Tuberculosis: Finding the Cause and Preventing the Spread
Tuberculosis was long considered to be hereditary because no causative agent had been identified. Therefore, it carried a social stigma although the disease was so common that almost every family had at least one “consumptive” member.
Identifying the cause. This began to change in 1868 when the French physician Jean-Antoine Villemin proved that TB was contagious. He showed that it was spread through sputum and blood and could spread from humans to animals. Many did not believe his research, however, until the German microbiologist Robert Koch isolated the causative agent in 1882: a rod-shaped bacterium now called Mycobacterium tuberculosis, or simply, the tubercle bacillus.
Although it would be decades before a cure was found, these discoveries changed the way health professionals and the public viewed the disease. Now it was clear that even a single cough or sneeze might contain hundreds of bacilli, which would manifest independently of morality or cleanliness.
Preventing Tuberculosis. Long before Koch isolated the tubercle bacillus, physicians had tried to identify preventive methods to limit the disease. Faced with new information about tuberculosis as an infectious disease, people now saw the possibility of contagion everywhere they looked.
One approach was positive: to adopt healthful habits and avoid spreading the disease. The other approach had some unfortunate social consequences: to avoid people infected with tuberculosis and further alienate them from society.
Clean air, healthy food, sleep. Physicians and public health officials promoted healthful habits such as clean air, healthy food, and sleep that could help prevent tuberculosis. These healthful habits were also promoted by the National Tuberculosis Association, the Virginia Anti-Tuberculosis Association, and many other public health organizations across the country.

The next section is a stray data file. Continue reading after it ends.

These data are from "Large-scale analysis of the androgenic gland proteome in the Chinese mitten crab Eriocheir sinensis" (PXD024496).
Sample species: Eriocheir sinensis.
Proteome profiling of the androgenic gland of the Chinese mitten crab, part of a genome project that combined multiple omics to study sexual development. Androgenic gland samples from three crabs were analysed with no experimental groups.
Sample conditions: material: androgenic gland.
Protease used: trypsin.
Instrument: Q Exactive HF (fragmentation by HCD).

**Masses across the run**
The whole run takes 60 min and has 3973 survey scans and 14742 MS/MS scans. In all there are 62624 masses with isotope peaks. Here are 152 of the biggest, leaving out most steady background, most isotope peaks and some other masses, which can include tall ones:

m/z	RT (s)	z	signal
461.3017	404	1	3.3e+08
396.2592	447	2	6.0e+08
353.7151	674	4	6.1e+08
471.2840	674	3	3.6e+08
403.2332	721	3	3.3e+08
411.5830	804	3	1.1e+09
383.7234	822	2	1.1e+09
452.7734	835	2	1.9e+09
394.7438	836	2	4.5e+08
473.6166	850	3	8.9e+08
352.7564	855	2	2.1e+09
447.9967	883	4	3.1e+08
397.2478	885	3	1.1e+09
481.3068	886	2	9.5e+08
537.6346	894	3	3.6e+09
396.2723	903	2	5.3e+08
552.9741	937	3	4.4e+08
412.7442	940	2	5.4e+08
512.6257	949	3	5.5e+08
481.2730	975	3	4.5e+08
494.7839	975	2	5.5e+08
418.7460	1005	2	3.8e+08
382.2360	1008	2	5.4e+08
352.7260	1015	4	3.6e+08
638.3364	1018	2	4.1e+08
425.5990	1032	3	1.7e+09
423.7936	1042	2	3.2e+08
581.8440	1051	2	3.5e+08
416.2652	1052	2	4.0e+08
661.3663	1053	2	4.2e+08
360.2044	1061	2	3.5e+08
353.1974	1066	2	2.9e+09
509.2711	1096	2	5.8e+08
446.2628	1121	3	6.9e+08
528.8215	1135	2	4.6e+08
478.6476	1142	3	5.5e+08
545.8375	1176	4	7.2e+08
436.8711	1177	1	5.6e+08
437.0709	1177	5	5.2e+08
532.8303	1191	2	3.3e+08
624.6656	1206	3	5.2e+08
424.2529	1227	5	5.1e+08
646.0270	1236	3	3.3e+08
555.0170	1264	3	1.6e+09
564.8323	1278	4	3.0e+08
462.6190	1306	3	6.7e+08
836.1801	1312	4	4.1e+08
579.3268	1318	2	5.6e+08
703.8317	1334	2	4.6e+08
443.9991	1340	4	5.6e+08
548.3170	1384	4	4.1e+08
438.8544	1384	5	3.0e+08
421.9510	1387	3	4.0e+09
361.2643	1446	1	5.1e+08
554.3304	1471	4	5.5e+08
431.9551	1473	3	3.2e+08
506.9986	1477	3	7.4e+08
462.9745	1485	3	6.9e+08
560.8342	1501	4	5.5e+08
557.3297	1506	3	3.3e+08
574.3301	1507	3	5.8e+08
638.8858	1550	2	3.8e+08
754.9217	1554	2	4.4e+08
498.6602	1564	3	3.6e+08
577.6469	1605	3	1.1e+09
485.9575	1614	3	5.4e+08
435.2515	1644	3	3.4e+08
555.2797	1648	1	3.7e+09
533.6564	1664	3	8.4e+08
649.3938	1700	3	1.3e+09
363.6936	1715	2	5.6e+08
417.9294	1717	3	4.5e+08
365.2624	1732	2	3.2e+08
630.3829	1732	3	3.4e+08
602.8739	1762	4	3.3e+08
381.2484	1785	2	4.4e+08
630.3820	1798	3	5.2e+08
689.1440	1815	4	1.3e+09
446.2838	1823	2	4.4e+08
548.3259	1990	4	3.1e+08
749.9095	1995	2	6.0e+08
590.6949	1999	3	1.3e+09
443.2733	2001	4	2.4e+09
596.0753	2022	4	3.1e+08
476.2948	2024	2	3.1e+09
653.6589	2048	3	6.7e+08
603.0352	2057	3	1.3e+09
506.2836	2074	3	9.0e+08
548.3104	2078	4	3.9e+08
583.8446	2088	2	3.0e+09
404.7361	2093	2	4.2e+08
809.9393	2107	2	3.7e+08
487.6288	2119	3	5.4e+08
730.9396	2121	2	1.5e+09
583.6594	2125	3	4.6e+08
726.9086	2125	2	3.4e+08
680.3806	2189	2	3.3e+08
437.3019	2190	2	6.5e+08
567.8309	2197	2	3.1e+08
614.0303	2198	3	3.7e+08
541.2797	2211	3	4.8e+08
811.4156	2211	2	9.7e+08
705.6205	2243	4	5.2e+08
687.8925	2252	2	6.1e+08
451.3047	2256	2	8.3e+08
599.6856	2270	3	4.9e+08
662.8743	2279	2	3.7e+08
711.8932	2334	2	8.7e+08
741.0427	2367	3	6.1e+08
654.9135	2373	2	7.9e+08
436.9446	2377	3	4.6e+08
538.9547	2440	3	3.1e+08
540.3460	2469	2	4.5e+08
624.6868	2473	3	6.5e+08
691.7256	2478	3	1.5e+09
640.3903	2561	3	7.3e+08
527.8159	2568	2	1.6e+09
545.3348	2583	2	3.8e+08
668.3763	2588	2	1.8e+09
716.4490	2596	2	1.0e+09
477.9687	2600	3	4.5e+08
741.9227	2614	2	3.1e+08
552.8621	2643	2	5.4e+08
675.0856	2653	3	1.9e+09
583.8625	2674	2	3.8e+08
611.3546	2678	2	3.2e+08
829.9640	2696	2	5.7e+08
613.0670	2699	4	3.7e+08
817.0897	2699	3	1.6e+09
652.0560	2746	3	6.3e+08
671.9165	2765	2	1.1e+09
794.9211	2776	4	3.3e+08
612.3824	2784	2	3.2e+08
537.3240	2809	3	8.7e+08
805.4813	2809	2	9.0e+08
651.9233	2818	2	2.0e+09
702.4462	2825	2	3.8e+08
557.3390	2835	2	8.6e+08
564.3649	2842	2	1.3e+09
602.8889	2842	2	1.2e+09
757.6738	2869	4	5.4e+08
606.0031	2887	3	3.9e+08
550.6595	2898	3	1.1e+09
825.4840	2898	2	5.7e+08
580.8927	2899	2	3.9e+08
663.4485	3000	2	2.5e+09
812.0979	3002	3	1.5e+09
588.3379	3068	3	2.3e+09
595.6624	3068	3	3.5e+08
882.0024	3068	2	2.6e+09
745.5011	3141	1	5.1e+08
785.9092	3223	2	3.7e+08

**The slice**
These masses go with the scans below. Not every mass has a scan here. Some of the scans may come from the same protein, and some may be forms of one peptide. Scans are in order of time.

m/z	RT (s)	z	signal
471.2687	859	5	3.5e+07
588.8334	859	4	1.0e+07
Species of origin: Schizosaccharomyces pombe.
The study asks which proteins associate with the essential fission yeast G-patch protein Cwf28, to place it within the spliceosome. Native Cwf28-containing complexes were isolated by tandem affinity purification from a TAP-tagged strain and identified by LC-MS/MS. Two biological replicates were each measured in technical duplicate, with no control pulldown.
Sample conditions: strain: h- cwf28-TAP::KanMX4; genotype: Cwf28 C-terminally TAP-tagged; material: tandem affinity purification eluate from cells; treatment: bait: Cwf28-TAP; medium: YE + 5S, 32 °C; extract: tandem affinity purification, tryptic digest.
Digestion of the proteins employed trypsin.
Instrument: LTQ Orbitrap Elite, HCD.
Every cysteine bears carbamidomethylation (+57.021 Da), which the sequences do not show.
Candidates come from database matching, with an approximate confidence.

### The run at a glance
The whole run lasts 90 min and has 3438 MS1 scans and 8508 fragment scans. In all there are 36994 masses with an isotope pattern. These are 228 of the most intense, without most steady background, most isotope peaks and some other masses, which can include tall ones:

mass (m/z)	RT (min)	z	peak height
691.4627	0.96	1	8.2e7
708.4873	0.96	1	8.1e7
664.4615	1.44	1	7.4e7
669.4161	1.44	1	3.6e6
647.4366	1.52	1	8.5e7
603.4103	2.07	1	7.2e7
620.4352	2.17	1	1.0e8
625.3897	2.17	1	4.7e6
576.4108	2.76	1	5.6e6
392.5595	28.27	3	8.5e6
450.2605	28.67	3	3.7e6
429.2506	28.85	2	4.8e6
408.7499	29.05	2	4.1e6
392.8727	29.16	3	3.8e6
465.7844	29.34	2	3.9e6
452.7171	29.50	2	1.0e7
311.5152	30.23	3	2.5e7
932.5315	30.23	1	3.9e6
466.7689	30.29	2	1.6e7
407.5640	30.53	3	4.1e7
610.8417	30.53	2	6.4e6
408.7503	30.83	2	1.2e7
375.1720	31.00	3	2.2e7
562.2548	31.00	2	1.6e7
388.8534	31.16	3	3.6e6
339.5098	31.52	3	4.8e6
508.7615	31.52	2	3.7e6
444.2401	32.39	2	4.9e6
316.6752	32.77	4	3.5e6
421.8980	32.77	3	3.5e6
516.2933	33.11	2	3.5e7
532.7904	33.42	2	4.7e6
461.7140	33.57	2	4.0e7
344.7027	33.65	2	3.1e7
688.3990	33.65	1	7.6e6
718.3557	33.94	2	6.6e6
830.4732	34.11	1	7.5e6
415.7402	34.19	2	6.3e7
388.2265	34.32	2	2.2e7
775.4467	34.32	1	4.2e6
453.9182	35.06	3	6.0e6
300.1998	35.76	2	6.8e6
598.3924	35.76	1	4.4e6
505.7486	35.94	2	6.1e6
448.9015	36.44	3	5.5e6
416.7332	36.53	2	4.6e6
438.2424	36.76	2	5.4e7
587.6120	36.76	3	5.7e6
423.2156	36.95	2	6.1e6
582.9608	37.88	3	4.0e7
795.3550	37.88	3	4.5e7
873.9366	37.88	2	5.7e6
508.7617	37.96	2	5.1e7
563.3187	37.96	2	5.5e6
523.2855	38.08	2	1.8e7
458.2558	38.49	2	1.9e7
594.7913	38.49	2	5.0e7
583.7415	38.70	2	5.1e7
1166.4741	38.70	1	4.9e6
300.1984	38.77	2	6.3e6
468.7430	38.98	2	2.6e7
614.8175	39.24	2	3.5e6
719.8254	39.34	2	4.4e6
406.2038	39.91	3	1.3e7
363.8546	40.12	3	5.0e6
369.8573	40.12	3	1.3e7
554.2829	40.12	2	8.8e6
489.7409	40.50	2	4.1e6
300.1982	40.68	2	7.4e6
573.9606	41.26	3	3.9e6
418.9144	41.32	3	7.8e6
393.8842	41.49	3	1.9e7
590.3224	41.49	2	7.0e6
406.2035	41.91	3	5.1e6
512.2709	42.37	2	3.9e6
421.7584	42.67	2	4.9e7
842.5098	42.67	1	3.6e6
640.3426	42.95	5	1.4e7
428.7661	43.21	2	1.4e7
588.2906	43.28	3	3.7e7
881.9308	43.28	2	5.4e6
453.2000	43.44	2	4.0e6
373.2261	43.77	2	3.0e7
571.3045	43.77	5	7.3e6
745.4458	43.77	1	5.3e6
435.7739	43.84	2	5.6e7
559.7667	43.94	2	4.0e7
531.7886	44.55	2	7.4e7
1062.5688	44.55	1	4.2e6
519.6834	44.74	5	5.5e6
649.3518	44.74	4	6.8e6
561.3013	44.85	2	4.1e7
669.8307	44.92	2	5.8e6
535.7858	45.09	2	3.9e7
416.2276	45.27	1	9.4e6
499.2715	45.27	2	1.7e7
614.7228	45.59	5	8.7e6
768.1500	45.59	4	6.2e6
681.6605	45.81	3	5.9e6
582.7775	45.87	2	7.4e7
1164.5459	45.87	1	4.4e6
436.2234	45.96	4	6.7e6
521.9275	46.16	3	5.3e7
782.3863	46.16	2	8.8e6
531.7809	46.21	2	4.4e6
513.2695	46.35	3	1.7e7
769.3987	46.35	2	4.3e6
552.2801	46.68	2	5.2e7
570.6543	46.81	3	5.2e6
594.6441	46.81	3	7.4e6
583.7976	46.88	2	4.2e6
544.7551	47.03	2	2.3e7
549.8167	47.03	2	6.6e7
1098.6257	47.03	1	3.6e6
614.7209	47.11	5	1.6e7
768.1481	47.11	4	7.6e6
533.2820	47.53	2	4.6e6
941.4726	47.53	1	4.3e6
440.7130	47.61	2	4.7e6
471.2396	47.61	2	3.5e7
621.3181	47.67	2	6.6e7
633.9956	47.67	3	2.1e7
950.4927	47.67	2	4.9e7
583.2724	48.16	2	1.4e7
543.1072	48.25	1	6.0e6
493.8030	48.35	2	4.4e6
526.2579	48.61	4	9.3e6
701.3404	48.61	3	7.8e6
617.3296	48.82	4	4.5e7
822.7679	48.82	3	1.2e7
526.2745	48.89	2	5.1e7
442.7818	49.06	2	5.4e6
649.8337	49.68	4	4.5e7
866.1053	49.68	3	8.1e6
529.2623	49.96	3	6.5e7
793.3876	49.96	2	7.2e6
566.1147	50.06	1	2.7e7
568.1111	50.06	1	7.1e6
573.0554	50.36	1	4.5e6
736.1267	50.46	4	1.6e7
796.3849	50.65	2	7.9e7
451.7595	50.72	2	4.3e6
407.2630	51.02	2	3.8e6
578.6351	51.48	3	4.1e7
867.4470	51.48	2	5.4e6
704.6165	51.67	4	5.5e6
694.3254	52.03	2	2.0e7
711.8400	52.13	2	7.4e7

Fresh Air Camps for Poor Children. In the late 1800s, charitable organizations began to create programs to take poor children from the cities to the countryside for a few days or weeks. It was hoped that fresh air, good food, and being away from city life would bolster the children’s health and prevent disease. Because much of the treatment of tuberculosis focused on clean air, it was also assumed that good air could help prevent tuberculosis in children. The image to the left shows children in the Kiddies Camp in San Luis Obispo County, California, being weighed before leaving camp. The camp was started by the Juniors and Red Cross Chapter in cooperation with the county and the Tuberculosis Association.
Anti-spitting campaigns. Because the tubercle bacillus could survive a whole day in sputum, it was immediately clear that the widespread habit of spitting was dangerous to public health. Across the country, cities and local governments began campaigns to wipe out the habit.